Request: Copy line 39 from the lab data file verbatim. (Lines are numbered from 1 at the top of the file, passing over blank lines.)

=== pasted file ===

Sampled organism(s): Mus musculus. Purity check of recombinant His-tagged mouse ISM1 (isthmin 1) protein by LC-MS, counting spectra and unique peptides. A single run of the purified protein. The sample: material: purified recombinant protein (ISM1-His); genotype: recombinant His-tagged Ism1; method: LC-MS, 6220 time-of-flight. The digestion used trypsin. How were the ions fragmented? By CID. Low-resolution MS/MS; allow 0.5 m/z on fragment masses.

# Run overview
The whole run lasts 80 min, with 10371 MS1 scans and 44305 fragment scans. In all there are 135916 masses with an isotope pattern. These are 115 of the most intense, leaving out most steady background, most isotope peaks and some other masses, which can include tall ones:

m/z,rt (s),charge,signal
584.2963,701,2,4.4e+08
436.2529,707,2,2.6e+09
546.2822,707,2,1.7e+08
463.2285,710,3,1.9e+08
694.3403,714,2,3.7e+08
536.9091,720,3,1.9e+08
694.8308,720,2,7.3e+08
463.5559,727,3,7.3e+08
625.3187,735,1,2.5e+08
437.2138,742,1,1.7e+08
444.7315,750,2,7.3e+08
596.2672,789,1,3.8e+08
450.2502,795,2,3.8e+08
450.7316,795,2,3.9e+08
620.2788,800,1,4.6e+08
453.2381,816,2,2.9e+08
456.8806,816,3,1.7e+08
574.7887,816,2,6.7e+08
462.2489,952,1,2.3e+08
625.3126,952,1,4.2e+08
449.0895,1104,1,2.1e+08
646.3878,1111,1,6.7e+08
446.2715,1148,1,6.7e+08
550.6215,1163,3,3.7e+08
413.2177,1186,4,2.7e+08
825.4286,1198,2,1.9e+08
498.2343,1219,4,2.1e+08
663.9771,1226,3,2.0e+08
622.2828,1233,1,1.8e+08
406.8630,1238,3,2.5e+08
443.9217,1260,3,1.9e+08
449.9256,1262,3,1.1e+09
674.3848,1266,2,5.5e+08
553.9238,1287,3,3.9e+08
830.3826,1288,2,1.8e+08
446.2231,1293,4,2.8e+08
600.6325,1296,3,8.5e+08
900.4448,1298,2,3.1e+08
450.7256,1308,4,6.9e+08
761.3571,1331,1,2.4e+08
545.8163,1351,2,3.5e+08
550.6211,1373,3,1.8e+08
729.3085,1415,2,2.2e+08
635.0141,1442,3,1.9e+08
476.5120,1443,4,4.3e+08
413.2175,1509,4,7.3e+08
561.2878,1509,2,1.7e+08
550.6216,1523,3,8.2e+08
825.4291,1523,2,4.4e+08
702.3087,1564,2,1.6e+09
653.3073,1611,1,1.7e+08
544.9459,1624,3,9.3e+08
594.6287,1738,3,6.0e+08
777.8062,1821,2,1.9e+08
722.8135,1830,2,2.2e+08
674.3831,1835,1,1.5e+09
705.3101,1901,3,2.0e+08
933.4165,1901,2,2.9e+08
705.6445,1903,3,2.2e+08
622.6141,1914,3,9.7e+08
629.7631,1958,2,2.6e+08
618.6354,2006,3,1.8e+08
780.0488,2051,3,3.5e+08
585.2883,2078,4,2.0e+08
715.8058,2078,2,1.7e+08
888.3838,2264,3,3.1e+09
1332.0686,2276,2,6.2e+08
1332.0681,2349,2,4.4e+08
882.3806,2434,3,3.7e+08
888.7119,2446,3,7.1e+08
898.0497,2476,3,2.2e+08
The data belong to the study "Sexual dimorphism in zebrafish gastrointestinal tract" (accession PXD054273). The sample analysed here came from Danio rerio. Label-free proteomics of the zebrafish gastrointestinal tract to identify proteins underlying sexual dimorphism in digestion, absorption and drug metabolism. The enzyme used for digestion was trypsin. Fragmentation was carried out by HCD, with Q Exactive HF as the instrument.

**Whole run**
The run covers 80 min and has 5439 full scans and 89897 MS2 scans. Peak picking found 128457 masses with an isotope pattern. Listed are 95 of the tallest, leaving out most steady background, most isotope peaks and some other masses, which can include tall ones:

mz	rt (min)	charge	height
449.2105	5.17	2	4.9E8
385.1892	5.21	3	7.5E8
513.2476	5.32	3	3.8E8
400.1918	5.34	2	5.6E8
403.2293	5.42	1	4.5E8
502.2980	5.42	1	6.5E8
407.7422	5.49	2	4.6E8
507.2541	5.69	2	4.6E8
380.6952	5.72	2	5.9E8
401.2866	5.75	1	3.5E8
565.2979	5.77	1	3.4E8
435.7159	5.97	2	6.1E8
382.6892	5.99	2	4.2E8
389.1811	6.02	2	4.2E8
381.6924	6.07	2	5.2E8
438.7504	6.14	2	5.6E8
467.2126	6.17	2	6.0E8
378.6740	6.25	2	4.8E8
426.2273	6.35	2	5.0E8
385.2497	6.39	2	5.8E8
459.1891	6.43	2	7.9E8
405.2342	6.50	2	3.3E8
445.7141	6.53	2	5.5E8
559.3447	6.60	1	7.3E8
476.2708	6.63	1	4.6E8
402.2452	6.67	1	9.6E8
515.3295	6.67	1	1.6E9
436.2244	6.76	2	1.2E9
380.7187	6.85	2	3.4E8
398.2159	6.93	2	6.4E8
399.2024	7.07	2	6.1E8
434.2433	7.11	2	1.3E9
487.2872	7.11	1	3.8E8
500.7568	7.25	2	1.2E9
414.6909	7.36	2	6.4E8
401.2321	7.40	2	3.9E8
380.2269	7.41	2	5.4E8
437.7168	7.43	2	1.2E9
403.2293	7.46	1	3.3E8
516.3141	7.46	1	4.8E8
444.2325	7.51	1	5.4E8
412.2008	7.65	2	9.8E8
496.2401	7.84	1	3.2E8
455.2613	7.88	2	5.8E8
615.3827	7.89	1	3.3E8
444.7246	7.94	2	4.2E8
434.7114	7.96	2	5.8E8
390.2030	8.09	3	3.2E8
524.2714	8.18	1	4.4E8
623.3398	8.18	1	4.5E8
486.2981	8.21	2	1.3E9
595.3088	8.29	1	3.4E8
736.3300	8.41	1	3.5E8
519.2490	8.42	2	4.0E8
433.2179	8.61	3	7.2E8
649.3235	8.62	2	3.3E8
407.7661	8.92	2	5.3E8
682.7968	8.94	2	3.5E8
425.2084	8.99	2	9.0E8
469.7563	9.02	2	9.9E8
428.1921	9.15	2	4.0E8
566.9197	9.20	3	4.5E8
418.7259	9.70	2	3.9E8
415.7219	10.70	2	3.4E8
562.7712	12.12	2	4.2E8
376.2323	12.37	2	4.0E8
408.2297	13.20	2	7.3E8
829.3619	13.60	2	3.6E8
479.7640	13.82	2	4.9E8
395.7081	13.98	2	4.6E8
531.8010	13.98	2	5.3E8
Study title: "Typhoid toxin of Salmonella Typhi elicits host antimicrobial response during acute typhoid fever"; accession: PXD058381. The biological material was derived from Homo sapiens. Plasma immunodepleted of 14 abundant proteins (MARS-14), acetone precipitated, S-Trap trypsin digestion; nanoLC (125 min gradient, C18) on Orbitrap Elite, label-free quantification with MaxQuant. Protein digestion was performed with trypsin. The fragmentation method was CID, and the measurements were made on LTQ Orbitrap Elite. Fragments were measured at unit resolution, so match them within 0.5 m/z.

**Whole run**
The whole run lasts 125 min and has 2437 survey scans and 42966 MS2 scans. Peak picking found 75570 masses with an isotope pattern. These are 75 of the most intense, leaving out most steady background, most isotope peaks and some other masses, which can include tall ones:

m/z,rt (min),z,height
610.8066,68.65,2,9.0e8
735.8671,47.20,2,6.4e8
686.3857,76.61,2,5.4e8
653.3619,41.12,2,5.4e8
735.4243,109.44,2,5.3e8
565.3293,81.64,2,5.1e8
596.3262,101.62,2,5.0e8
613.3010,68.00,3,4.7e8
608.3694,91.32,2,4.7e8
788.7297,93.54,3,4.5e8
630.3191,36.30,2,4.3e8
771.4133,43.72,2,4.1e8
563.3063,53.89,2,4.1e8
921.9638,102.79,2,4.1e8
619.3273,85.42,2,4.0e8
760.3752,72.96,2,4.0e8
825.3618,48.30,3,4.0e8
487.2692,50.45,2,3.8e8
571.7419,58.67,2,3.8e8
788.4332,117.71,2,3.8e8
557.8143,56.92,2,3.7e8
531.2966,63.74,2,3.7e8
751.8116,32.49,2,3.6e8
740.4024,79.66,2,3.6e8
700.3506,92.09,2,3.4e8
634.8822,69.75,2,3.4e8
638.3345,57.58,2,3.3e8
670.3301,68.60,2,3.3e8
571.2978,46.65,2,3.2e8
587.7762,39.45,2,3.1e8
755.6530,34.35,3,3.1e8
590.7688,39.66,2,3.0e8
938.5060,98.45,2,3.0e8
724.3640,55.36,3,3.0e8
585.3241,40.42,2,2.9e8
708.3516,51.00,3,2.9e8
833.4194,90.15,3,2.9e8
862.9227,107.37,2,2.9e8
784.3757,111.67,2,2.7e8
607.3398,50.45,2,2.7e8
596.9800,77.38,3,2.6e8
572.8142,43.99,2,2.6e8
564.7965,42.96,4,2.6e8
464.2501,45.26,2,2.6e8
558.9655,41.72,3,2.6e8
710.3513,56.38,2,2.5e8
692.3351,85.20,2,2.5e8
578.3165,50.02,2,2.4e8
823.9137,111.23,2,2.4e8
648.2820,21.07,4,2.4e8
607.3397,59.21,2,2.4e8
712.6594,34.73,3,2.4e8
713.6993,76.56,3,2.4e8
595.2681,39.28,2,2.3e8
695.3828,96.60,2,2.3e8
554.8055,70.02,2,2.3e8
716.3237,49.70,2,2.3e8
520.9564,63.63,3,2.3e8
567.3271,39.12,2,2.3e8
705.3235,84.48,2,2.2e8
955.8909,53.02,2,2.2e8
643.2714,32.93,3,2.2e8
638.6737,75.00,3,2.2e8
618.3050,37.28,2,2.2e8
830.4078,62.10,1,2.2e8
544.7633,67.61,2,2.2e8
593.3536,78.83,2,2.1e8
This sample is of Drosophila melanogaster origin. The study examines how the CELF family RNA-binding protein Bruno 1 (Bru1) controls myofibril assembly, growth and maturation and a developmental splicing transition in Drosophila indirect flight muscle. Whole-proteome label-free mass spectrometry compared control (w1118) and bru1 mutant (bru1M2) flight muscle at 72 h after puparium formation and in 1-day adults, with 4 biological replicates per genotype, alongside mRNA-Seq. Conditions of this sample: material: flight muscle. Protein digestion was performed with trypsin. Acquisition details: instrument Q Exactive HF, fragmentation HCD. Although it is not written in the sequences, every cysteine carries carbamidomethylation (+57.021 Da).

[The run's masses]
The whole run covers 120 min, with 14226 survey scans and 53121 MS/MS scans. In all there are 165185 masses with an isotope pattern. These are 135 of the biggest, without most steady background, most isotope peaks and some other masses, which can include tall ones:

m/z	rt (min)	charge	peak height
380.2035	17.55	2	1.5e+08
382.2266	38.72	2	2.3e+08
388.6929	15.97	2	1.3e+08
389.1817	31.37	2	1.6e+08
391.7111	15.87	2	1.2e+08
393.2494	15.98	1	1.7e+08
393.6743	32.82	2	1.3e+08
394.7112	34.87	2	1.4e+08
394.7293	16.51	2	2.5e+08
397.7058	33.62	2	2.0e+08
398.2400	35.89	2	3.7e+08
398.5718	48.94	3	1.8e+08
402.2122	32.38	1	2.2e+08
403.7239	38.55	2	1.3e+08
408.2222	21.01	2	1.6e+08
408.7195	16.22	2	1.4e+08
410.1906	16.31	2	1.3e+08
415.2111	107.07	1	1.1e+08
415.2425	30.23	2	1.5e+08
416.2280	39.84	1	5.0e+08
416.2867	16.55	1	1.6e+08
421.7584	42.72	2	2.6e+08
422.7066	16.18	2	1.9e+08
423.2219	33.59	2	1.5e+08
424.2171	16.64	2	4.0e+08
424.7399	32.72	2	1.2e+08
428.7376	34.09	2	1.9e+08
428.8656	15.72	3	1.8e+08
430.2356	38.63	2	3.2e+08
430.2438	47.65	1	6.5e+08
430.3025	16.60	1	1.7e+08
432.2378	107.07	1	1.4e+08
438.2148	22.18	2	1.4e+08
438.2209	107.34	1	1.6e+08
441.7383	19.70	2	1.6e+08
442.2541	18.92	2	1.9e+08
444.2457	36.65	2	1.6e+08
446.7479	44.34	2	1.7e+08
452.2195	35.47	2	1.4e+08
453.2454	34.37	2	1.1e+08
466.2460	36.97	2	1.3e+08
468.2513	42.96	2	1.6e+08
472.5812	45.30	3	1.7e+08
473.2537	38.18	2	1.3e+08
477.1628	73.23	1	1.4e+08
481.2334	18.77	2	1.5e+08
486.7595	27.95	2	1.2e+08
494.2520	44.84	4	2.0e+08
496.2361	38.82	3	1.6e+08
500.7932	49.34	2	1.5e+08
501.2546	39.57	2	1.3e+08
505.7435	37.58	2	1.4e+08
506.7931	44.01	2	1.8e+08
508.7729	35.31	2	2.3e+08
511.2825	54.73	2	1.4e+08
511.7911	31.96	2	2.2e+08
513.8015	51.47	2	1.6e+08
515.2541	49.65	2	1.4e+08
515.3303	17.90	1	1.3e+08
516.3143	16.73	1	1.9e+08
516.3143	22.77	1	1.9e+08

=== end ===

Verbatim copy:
830.3826,1288,2,1.8e+08